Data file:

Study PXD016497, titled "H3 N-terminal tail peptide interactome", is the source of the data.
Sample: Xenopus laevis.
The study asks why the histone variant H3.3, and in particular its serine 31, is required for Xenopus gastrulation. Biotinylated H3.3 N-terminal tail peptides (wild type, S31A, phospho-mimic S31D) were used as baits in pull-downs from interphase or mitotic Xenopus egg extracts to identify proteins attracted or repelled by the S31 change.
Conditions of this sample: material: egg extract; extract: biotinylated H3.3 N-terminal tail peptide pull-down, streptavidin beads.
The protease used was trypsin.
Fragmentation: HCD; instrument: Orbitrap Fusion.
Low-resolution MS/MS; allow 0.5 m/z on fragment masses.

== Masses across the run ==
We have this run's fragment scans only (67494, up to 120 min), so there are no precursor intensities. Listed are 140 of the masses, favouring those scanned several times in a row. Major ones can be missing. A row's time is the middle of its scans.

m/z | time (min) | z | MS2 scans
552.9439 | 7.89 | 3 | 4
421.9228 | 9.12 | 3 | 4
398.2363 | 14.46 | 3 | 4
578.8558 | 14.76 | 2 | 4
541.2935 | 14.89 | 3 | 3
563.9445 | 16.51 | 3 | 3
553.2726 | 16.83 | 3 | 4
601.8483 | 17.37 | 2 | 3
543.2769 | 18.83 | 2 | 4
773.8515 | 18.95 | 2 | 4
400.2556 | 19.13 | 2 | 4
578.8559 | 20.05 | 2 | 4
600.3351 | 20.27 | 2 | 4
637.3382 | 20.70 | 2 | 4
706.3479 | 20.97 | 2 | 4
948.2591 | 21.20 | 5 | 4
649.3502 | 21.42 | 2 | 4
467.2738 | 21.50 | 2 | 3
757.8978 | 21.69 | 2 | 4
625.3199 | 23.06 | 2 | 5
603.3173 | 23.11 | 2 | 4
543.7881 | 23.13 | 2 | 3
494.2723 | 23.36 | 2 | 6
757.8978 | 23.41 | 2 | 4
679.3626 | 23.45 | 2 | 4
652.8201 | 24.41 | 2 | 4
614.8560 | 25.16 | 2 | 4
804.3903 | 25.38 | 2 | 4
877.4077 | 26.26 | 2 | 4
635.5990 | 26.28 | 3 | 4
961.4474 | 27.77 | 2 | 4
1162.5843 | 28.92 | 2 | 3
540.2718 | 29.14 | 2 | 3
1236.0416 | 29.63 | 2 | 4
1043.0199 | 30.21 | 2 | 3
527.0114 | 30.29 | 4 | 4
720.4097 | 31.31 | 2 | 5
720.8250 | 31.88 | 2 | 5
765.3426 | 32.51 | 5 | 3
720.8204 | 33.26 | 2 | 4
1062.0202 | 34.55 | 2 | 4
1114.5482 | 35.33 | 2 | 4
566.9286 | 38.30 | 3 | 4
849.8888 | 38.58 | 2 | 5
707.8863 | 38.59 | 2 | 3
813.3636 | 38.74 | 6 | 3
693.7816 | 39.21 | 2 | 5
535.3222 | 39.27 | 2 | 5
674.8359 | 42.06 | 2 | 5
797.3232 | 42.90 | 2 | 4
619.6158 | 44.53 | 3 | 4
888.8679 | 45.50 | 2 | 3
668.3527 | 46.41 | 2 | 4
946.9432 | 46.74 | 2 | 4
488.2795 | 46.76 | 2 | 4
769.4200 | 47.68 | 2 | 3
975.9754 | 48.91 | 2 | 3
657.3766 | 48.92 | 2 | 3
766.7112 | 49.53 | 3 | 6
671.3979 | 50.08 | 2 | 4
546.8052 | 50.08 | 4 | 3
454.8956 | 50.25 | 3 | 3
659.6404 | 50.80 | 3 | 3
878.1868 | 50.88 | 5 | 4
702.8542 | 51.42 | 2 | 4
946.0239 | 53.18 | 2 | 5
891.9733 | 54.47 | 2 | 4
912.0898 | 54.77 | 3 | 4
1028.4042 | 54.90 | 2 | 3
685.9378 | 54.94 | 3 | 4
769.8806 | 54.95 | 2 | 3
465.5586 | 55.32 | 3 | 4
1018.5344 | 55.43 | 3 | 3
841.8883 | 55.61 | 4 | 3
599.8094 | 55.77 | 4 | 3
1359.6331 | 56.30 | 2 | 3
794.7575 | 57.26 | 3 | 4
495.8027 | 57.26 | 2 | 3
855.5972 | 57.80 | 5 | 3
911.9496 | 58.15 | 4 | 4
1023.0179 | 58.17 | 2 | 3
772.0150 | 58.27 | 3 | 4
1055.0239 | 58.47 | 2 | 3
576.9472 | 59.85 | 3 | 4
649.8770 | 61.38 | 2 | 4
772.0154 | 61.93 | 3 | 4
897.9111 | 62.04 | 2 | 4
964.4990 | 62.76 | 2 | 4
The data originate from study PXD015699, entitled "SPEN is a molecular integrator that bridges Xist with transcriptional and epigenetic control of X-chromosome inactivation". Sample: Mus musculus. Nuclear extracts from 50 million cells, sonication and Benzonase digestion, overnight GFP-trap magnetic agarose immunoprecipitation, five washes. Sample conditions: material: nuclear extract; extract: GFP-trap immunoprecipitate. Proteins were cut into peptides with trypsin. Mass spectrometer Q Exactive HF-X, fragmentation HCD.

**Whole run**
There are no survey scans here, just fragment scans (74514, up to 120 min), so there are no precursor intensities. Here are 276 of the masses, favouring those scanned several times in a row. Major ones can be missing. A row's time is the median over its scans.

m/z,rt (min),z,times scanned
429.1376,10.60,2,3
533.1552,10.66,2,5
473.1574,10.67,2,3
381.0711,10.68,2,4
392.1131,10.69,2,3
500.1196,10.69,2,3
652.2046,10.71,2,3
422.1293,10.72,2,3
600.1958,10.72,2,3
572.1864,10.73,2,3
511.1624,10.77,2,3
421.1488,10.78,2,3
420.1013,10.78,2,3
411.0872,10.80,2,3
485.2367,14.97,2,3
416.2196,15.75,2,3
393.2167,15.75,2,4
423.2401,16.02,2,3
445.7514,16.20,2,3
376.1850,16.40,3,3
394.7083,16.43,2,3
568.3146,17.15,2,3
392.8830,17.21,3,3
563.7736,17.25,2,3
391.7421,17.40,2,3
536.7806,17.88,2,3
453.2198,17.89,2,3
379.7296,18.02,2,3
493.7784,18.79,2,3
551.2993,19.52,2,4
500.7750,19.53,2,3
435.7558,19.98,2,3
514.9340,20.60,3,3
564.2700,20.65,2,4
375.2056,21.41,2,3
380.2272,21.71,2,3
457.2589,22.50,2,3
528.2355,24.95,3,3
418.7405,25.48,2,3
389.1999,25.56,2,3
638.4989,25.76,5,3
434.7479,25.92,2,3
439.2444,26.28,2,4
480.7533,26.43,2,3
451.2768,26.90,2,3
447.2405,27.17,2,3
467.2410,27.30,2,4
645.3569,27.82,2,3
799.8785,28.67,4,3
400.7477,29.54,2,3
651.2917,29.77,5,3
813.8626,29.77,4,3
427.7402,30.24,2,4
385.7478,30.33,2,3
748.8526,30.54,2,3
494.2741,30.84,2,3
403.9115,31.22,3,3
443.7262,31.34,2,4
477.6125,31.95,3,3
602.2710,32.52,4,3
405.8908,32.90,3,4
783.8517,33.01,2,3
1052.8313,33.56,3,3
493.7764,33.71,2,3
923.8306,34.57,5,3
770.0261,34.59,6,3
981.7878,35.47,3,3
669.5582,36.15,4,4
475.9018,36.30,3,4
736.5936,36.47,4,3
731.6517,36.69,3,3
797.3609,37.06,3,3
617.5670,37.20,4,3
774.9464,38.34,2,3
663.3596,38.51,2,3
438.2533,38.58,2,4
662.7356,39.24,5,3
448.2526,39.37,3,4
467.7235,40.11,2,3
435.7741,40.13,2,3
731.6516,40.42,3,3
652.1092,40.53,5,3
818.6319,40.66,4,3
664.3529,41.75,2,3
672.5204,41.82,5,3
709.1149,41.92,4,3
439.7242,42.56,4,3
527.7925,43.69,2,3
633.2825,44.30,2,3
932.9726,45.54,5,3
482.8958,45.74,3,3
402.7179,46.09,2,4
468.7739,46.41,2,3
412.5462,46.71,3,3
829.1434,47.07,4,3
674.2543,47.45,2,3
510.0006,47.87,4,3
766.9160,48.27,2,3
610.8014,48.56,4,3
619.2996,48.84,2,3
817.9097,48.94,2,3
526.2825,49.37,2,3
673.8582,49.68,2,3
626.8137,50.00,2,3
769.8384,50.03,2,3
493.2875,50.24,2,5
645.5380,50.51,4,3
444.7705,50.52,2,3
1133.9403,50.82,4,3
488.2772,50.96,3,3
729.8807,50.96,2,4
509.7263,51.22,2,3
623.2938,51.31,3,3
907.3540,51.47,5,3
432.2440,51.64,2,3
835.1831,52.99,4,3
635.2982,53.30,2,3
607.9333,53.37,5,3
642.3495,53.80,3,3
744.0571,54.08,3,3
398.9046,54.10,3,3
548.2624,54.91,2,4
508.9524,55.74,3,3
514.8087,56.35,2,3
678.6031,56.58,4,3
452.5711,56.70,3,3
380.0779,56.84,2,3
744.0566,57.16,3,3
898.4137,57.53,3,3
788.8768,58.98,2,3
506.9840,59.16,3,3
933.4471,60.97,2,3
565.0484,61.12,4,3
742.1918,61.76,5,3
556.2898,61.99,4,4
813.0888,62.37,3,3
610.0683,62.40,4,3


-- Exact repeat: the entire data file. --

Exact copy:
Study PXD016497, titled "H3 N-terminal tail peptide interactome", is the source of the data.
Sample: Xenopus laevis.
The study asks why the histone variant H3.3, and in particular its serine 31, is required for Xenopus gastrulation. Biotinylated H3.3 N-terminal tail peptides (wild type, S31A, phospho-mimic S31D) were used as baits in pull-downs from interphase or mitotic Xenopus egg extracts to identify proteins attracted or repelled by the S31 change.
Conditions of this sample: material: egg extract; extract: biotinylated H3.3 N-terminal tail peptide pull-down, streptavidin beads.
The protease used was trypsin.
Fragmentation: HCD; instrument: Orbitrap Fusion.
Low-resolution MS/MS; allow 0.5 m/z on fragment masses.

== Masses across the run ==
We have this run's fragment scans only (67494, up to 120 min), so there are no precursor intensities. Listed are 140 of the masses, favouring those scanned several times in a row. Major ones can be missing. A row's time is the middle of its scans.

m/z | time (min) | z | MS2 scans
552.9439 | 7.89 | 3 | 4
421.9228 | 9.12 | 3 | 4
398.2363 | 14.46 | 3 | 4
578.8558 | 14.76 | 2 | 4
541.2935 | 14.89 | 3 | 3
563.9445 | 16.51 | 3 | 3
553.2726 | 16.83 | 3 | 4
601.8483 | 17.37 | 2 | 3
543.2769 | 18.83 | 2 | 4
773.8515 | 18.95 | 2 | 4
400.2556 | 19.13 | 2 | 4
578.8559 | 20.05 | 2 | 4
600.3351 | 20.27 | 2 | 4
637.3382 | 20.70 | 2 | 4
706.3479 | 20.97 | 2 | 4
948.2591 | 21.20 | 5 | 4
649.3502 | 21.42 | 2 | 4
467.2738 | 21.50 | 2 | 3
757.8978 | 21.69 | 2 | 4
625.3199 | 23.06 | 2 | 5
603.3173 | 23.11 | 2 | 4
543.7881 | 23.13 | 2 | 3
494.2723 | 23.36 | 2 | 6
757.8978 | 23.41 | 2 | 4
679.3626 | 23.45 | 2 | 4
652.8201 | 24.41 | 2 | 4
614.8560 | 25.16 | 2 | 4
804.3903 | 25.38 | 2 | 4
877.4077 | 26.26 | 2 | 4
635.5990 | 26.28 | 3 | 4
961.4474 | 27.77 | 2 | 4
1162.5843 | 28.92 | 2 | 3
540.2718 | 29.14 | 2 | 3
1236.0416 | 29.63 | 2 | 4
1043.0199 | 30.21 | 2 | 3
527.0114 | 30.29 | 4 | 4
720.4097 | 31.31 | 2 | 5
720.8250 | 31.88 | 2 | 5
765.3426 | 32.51 | 5 | 3
720.8204 | 33.26 | 2 | 4
1062.0202 | 34.55 | 2 | 4
1114.5482 | 35.33 | 2 | 4
566.9286 | 38.30 | 3 | 4
849.8888 | 38.58 | 2 | 5
707.8863 | 38.59 | 2 | 3
813.3636 | 38.74 | 6 | 3
693.7816 | 39.21 | 2 | 5
535.3222 | 39.27 | 2 | 5
674.8359 | 42.06 | 2 | 5
797.3232 | 42.90 | 2 | 4
619.6158 | 44.53 | 3 | 4
888.8679 | 45.50 | 2 | 3
668.3527 | 46.41 | 2 | 4
946.9432 | 46.74 | 2 | 4
488.2795 | 46.76 | 2 | 4
769.4200 | 47.68 | 2 | 3
975.9754 | 48.91 | 2 | 3
657.3766 | 48.92 | 2 | 3
766.7112 | 49.53 | 3 | 6
671.3979 | 50.08 | 2 | 4
546.8052 | 50.08 | 4 | 3
454.8956 | 50.25 | 3 | 3
659.6404 | 50.80 | 3 | 3
878.1868 | 50.88 | 5 | 4
702.8542 | 51.42 | 2 | 4
946.0239 | 53.18 | 2 | 5
891.9733 | 54.47 | 2 | 4
912.0898 | 54.77 | 3 | 4
1028.4042 | 54.90 | 2 | 3
685.9378 | 54.94 | 3 | 4
769.8806 | 54.95 | 2 | 3
465.5586 | 55.32 | 3 | 4
1018.5344 | 55.43 | 3 | 3
841.8883 | 55.61 | 4 | 3
599.8094 | 55.77 | 4 | 3
1359.6331 | 56.30 | 2 | 3
794.7575 | 57.26 | 3 | 4
495.8027 | 57.26 | 2 | 3
855.5972 | 57.80 | 5 | 3
911.9496 | 58.15 | 4 | 4
1023.0179 | 58.17 | 2 | 3
772.0150 | 58.27 | 3 | 4
1055.0239 | 58.47 | 2 | 3
576.9472 | 59.85 | 3 | 4
649.8770 | 61.38 | 2 | 4
772.0154 | 61.93 | 3 | 4
897.9111 | 62.04 | 2 | 4
964.4990 | 62.76 | 2 | 4
The data originate from study PXD015699, entitled "SPEN is a molecular integrator that bridges Xist with transcriptional and epigenetic control of X-chromosome inactivation". Sample: Mus musculus. Nuclear extracts from 50 million cells, sonication and Benzonase digestion, overnight GFP-trap magnetic agarose immunoprecipitation, five washes. Sample conditions: material: nuclear extract; extract: GFP-trap immunoprecipitate. Proteins were cut into peptides with trypsin. Mass spectrometer Q Exactive HF-X, fragmentation HCD.

**Whole run**
There are no survey scans here, just fragment scans (74514, up to 120 min), so there are no precursor intensities. Here are 276 of the masses, favouring those scanned several times in a row. Major ones can be missing. A row's time is the median over its scans.

m/z,rt (min),z,times scanned
429.1376,10.60,2,3
533.1552,10.66,2,5
473.1574,10.67,2,3
381.0711,10.68,2,4
392.1131,10.69,2,3
500.1196,10.69,2,3
652.2046,10.71,2,3
422.1293,10.72,2,3
600.1958,10.72,2,3
572.1864,10.73,2,3
511.1624,10.77,2,3
421.1488,10.78,2,3
420.1013,10.78,2,3
411.0872,10.80,2,3
485.2367,14.97,2,3
416.2196,15.75,2,3
393.2167,15.75,2,4
423.2401,16.02,2,3
445.7514,16.20,2,3
376.1850,16.40,3,3
394.7083,16.43,2,3
568.3146,17.15,2,3
392.8830,17.21,3,3
563.7736,17.25,2,3
391.7421,17.40,2,3
536.7806,17.88,2,3
453.2198,17.89,2,3
379.7296,18.02,2,3
493.7784,18.79,2,3
551.2993,19.52,2,4
500.7750,19.53,2,3
435.7558,19.98,2,3
514.9340,20.60,3,3
564.2700,20.65,2,4
375.2056,21.41,2,3
380.2272,21.71,2,3
457.2589,22.50,2,3
528.2355,24.95,3,3
418.7405,25.48,2,3
389.1999,25.56,2,3
638.4989,25.76,5,3
434.7479,25.92,2,3
439.2444,26.28,2,4
480.7533,26.43,2,3
451.2768,26.90,2,3
447.2405,27.17,2,3
467.2410,27.30,2,4
645.3569,27.82,2,3
799.8785,28.67,4,3
400.7477,29.54,2,3
651.2917,29.77,5,3
813.8626,29.77,4,3
427.7402,30.24,2,4
385.7478,30.33,2,3
748.8526,30.54,2,3
494.2741,30.84,2,3
403.9115,31.22,3,3
443.7262,31.34,2,4
477.6125,31.95,3,3
602.2710,32.52,4,3
405.8908,32.90,3,4
783.8517,33.01,2,3
1052.8313,33.56,3,3
493.7764,33.71,2,3
923.8306,34.57,5,3
770.0261,34.59,6,3
981.7878,35.47,3,3
669.5582,36.15,4,4
475.9018,36.30,3,4
736.5936,36.47,4,3
731.6517,36.69,3,3
797.3609,37.06,3,3
617.5670,37.20,4,3
774.9464,38.34,2,3
663.3596,38.51,2,3
438.2533,38.58,2,4
662.7356,39.24,5,3
448.2526,39.37,3,4
467.7235,40.11,2,3
435.7741,40.13,2,3
731.6516,40.42,3,3
652.1092,40.53,5,3
818.6319,40.66,4,3
664.3529,41.75,2,3
672.5204,41.82,5,3
709.1149,41.92,4,3
439.7242,42.56,4,3
527.7925,43.69,2,3
633.2825,44.30,2,3
932.9726,45.54,5,3
482.8958,45.74,3,3
402.7179,46.09,2,4
468.7739,46.41,2,3
412.5462,46.71,3,3
829.1434,47.07,4,3
674.2543,47.45,2,3
510.0006,47.87,4,3
766.9160,48.27,2,3
610.8014,48.56,4,3
619.2996,48.84,2,3
817.9097,48.94,2,3
526.2825,49.37,2,3
673.8582,49.68,2,3
626.8137,50.00,2,3
769.8384,50.03,2,3
493.2875,50.24,2,5
645.5380,50.51,4,3
444.7705,50.52,2,3
1133.9403,50.82,4,3
488.2772,50.96,3,3
729.8807,50.96,2,4
509.7263,51.22,2,3
623.2938,51.31,3,3
907.3540,51.47,5,3
432.2440,51.64,2,3
835.1831,52.99,4,3
635.2982,53.30,2,3
607.9333,53.37,5,3
642.3495,53.80,3,3
744.0571,54.08,3,3
398.9046,54.10,3,3
548.2624,54.91,2,4
508.9524,55.74,3,3
514.8087,56.35,2,3
678.6031,56.58,4,3
452.5711,56.70,3,3
380.0779,56.84,2,3
744.0566,57.16,3,3
898.4137,57.53,3,3
788.8768,58.98,2,3
506.9840,59.16,3,3
933.4471,60.97,2,3
565.0484,61.12,4,3
742.1918,61.76,5,3
556.2898,61.99,4,4
813.0888,62.37,3,3
610.0683,62.40,4,3